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Tamils and Eastern Catholicism
One faith, expressed by different traditions. One culture, expressed through many facets.
Alex Gunaseelan
Project Manager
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January is Tamil heritage month in Canada. In celebration of this, we'll be featuring stories which reflect the global, diverse and rich nature of our culture and traditions. Do you have a story to contribute? Please create a profile at and use the 'Create' button to submit an article!

Tamil Culture is known for its richness and abundance in heritage and history. We are one people with one language, yet many diverse elements have shaped our culture and identity. We are scattered throughout the world having a presence on practically every single continent. Our cuisine is just as diverse, with many mouth-watering dishes of every palate imaginable. What interests me the most is that we are also diverse when it comes to our faith and religious beliefs.


The majority of Tamils identify with Hinduism, specifically Shaivism in worshipping Lord Shiva as the Supreme Being [1]. That being said, many of us follow other faiths, such as Christianity, Islam and Jainism. Within each of these faiths, there is a lot of diversity adding onto the fabric that is Tamil Culture. Looking at Christianity, we can be divided into Catholics and Protestants. Protestantism contains many denominations and I cannot attempt delving into the details that make this part of the Tamil Christian community as diverse as it is. What I will delve into is Catholicism and its diversity. I am no expert in Catholicism, yet I've found that there is more diversity within this faith than I originally thought.  

The Catholic Church is the oldest and largest continuously functioning institution in Christianity. With over a billion followers worldwide, Catholics believe that the Bishop of Rome is the chief pastor, receiving apostolic succession from Saint Peter to whom primacy was conferred by Jesus [2]. There are Catholic churches throughout the world, and there are Tamils worldwide who are followers of the Catholic Church. The Catholic Church is made up of seven rites, or established practices in conducting religious ceremonies, and 24 particular churches, or communities that practice these rites [3].

The largest of these is the Latin rite, which contains one particular church known as the Roman Catholic Church [4]. Up until the 1960s, the Roman Catholic Church used Latin as the language of religious celebration and its influence spread across the European continent and the world. Religious celebrations are known as the Holy Mass. The video below shows the Holy Mass celebrated in Tamil.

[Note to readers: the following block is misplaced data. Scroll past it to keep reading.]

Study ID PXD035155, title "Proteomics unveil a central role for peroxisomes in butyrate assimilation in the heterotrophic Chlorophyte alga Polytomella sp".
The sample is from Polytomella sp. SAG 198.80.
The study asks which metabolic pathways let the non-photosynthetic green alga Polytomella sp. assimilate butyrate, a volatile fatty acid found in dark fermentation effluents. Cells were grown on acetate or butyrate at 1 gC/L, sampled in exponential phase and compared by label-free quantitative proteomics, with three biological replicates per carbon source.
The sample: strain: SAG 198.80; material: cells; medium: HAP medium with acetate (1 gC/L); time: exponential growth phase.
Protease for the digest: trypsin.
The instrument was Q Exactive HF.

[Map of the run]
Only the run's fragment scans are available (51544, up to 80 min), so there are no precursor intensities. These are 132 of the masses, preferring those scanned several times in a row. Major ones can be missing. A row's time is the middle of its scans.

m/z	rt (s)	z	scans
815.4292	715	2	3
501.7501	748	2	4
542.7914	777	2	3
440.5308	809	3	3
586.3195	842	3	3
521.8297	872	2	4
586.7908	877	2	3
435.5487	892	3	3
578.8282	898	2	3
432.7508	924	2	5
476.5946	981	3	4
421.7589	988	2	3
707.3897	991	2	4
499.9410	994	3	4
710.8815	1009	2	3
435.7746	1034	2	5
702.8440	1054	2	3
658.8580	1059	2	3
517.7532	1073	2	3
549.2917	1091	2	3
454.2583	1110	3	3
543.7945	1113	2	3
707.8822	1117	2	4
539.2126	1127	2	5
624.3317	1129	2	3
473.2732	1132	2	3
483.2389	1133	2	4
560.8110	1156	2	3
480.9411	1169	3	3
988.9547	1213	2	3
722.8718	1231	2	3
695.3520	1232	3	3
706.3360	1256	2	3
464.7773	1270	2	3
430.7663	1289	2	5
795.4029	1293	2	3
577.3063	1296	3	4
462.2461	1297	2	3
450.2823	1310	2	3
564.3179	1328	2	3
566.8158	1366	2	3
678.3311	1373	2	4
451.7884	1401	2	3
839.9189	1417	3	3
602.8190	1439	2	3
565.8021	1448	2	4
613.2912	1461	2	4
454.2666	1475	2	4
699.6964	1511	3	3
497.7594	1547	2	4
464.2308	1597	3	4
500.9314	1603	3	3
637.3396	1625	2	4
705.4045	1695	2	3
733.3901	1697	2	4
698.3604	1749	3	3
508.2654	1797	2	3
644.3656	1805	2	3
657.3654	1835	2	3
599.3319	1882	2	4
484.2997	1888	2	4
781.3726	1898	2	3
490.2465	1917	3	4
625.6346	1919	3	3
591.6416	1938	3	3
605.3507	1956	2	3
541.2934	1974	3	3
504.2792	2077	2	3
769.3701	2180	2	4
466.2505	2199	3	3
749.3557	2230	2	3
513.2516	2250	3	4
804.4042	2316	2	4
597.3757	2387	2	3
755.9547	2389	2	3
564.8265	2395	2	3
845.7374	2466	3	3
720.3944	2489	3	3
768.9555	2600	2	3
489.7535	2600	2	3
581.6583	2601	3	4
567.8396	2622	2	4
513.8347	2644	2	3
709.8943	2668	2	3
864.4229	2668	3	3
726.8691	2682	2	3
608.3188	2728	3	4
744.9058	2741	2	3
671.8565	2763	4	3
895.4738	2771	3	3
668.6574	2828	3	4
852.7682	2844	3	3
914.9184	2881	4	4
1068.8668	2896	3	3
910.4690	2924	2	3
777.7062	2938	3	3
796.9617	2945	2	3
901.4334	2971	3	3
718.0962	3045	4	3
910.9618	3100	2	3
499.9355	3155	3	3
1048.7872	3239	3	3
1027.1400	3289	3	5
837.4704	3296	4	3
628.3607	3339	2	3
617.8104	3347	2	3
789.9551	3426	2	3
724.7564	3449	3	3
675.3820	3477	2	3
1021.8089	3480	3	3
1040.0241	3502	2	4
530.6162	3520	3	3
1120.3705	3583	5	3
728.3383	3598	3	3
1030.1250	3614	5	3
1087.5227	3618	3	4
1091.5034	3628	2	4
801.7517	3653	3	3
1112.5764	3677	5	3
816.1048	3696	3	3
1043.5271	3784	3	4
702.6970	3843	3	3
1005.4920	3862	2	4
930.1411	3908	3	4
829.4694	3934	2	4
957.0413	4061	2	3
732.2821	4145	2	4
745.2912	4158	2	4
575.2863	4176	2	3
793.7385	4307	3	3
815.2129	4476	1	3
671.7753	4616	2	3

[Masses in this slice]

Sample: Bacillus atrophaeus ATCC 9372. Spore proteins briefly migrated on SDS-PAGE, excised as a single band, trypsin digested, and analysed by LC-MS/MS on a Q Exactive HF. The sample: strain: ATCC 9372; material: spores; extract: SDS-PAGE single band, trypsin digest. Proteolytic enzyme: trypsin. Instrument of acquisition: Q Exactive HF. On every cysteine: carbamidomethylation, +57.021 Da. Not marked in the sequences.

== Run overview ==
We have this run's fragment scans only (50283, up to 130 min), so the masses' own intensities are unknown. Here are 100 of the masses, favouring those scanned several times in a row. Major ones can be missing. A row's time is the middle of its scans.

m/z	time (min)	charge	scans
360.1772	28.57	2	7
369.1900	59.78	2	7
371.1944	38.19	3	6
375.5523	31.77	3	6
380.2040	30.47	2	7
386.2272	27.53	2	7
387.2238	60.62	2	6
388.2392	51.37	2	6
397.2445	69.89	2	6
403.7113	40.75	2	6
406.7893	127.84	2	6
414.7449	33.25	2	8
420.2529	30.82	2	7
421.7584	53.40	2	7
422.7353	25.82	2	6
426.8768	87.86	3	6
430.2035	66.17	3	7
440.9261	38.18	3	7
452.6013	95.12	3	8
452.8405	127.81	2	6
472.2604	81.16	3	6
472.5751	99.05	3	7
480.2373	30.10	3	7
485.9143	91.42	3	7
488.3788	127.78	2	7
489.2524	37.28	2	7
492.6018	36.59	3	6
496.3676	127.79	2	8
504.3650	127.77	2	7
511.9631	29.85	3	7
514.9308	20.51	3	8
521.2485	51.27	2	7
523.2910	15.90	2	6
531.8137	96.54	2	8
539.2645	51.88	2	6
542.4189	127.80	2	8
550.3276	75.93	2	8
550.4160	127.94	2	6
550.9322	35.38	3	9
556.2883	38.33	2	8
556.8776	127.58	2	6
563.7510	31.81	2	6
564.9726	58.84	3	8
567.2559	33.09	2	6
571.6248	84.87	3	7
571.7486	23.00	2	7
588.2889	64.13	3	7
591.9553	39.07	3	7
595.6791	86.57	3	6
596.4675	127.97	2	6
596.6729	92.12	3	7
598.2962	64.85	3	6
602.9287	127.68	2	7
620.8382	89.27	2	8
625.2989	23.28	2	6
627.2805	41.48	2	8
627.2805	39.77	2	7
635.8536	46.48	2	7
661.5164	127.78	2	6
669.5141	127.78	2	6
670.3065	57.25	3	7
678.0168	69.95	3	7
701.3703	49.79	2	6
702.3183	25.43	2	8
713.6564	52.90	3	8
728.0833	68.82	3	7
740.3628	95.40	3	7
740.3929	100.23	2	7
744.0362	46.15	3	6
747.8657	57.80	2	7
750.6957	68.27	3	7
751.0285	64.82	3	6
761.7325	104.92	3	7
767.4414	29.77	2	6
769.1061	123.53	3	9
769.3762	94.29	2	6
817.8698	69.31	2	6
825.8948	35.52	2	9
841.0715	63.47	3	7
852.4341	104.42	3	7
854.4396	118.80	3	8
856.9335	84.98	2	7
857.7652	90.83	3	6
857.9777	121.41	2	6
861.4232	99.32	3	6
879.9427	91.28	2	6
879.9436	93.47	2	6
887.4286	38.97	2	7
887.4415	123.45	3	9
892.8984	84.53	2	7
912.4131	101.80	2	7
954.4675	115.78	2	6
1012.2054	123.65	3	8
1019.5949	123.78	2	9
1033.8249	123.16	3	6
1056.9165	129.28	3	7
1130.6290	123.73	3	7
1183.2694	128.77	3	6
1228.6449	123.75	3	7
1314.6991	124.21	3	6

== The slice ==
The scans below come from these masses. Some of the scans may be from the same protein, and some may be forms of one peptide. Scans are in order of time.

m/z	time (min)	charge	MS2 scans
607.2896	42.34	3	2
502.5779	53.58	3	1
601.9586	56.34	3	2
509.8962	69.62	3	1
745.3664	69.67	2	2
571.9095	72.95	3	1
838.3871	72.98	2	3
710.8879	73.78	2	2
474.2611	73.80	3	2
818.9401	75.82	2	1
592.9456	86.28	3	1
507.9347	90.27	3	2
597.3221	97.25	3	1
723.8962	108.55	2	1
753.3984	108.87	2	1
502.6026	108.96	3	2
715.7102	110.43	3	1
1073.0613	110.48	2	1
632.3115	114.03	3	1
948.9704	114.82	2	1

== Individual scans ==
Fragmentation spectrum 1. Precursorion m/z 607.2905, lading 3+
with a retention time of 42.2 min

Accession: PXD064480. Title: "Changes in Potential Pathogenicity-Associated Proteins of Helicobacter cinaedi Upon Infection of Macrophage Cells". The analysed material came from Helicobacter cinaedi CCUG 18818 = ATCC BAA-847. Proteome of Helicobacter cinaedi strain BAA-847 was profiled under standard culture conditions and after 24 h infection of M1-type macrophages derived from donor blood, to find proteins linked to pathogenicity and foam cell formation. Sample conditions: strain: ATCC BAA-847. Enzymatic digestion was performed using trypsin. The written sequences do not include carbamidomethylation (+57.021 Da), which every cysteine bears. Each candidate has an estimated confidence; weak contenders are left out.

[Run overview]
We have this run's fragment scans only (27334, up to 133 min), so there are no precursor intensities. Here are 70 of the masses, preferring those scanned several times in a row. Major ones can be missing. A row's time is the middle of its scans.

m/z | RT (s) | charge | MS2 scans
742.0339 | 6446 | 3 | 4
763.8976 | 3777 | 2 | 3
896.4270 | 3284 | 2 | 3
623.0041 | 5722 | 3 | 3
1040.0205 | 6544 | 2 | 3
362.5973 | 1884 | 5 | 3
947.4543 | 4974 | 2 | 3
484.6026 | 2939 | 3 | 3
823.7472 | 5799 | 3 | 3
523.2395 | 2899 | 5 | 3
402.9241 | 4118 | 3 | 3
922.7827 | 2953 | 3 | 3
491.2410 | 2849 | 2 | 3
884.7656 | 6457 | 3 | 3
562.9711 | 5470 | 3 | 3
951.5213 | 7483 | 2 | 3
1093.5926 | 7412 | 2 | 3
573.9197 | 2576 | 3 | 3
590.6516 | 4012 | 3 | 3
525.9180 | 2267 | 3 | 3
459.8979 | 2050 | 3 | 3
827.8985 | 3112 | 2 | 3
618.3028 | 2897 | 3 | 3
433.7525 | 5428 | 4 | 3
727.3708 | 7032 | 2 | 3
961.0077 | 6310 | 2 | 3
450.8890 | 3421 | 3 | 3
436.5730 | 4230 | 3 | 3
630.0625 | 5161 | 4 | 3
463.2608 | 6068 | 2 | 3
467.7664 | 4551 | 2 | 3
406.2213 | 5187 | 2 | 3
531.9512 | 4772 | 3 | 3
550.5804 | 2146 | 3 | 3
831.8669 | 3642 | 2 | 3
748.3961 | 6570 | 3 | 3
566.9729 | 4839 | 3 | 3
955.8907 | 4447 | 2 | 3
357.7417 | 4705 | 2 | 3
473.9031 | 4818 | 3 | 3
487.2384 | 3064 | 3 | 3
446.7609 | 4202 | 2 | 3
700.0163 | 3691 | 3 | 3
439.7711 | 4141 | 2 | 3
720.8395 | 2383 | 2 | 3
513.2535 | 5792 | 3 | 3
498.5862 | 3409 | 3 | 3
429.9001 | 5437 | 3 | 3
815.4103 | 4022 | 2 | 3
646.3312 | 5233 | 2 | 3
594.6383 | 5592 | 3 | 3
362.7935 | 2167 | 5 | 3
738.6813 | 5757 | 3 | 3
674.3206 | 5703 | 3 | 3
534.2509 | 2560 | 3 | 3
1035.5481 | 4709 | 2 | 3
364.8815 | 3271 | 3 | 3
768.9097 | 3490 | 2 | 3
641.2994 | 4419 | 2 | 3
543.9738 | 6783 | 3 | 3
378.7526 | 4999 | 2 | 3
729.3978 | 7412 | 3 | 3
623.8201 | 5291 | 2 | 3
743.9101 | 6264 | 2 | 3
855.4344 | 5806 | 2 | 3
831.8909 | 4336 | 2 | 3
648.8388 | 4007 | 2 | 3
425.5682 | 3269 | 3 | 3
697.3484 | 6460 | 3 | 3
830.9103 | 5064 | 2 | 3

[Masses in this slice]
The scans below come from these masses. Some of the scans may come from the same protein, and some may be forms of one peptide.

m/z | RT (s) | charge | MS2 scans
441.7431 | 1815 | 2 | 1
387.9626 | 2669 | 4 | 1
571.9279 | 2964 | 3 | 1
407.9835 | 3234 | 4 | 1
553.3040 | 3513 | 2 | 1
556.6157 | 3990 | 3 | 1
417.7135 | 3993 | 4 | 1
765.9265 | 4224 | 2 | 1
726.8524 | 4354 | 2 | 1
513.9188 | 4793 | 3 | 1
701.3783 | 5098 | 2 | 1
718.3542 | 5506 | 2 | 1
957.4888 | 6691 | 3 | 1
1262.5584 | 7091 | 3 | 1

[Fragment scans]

This church has the largest number of followers known as Roman Catholics and most Tamils from Sri Lanka were converts to this particular church following the European colonialism period in South Asia [5]. Since Rome is in the West, it is also known as the only Western Church.

The other six rites and 23 churches are collectively known as the Eastern Catholic Church. The Eastern Catholic Church accept the Catholic faith, sacraments, and recognizes the Bishop of Rome to be the chief pastor. They retain, however, all other characteristics including their established practices, proper to the creation of their churches [6]. The history of how these churches were founded, their rites and how they came to recognize the Bishop of Rome is one that this article simply cannot cover; however, there is a ton of information available online and through other sources. I want to focus in on two particular churches because there are Tamils who follow them; the Syro-Malabar Catholic Church and the Syro-Malankara Catholic Church.


The Syro-Malabar Catholic Church is believed to have been present in South India going back as far as the fourth century. It follows the East Syriac rite, meaning that religious ceremonies and sacraments are attributed to Saint Addai and Saint Mari, followers of Saint Thomas who himself was one of the 12 apostles of Jesus [7]. Religious celebrations are known as the Holy Qurbana, as shown in the video above in Tamil. Followers of this church are known as Malabar Syrian Catholics and most churches are in Kerala and Tamil Nadu. It is estimated that are around four million members of the Syro-Malabar Catholic Church, though this cannot be confirmed.

The Syro-Malankara Catholic Church has also had a presence in South India going back as far as the fourth century. It follows the West Syriac rite, meaning that religious ceremonies and sacraments are attributed to Saint James, based on the traditions of the ancient rite of the Church of Jerusalem [8]. Saint James is believed to be a cousin or half-brother of Jesus who was martyred in the first century [9]. Religious celebrations are known as the Holy Qurbono, as shown in the video below in Tamil.

Followers of this church are know as Malankara Catholics and most churches are in Kerala and Tamil Nadu. Splitting from the Orthodox Malankara Church in 1930 to become Catholic, there are around 500 000 members of the Syro-Malankara Catholic church [8].

Tamil Roman Catholics, Tamil Syro-Malabar Catholics and Tamil Malankara Catholics are all Catholics and part of the Catholic Church. While their profession of faith and traditions are diverse, they share one common faith and identity. This reflects the strength and diversity inherent in Tamil Culture; we are a part of one common identity, expressed by a multitude of traditions and beliefs. In taking these moments to explore parts of Tamil Culture, I truly appreciate how we are so diverse and share a common identity.  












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Alex Gunaseelan
Project Manager
Three languages. Three cities. Three aspects. One person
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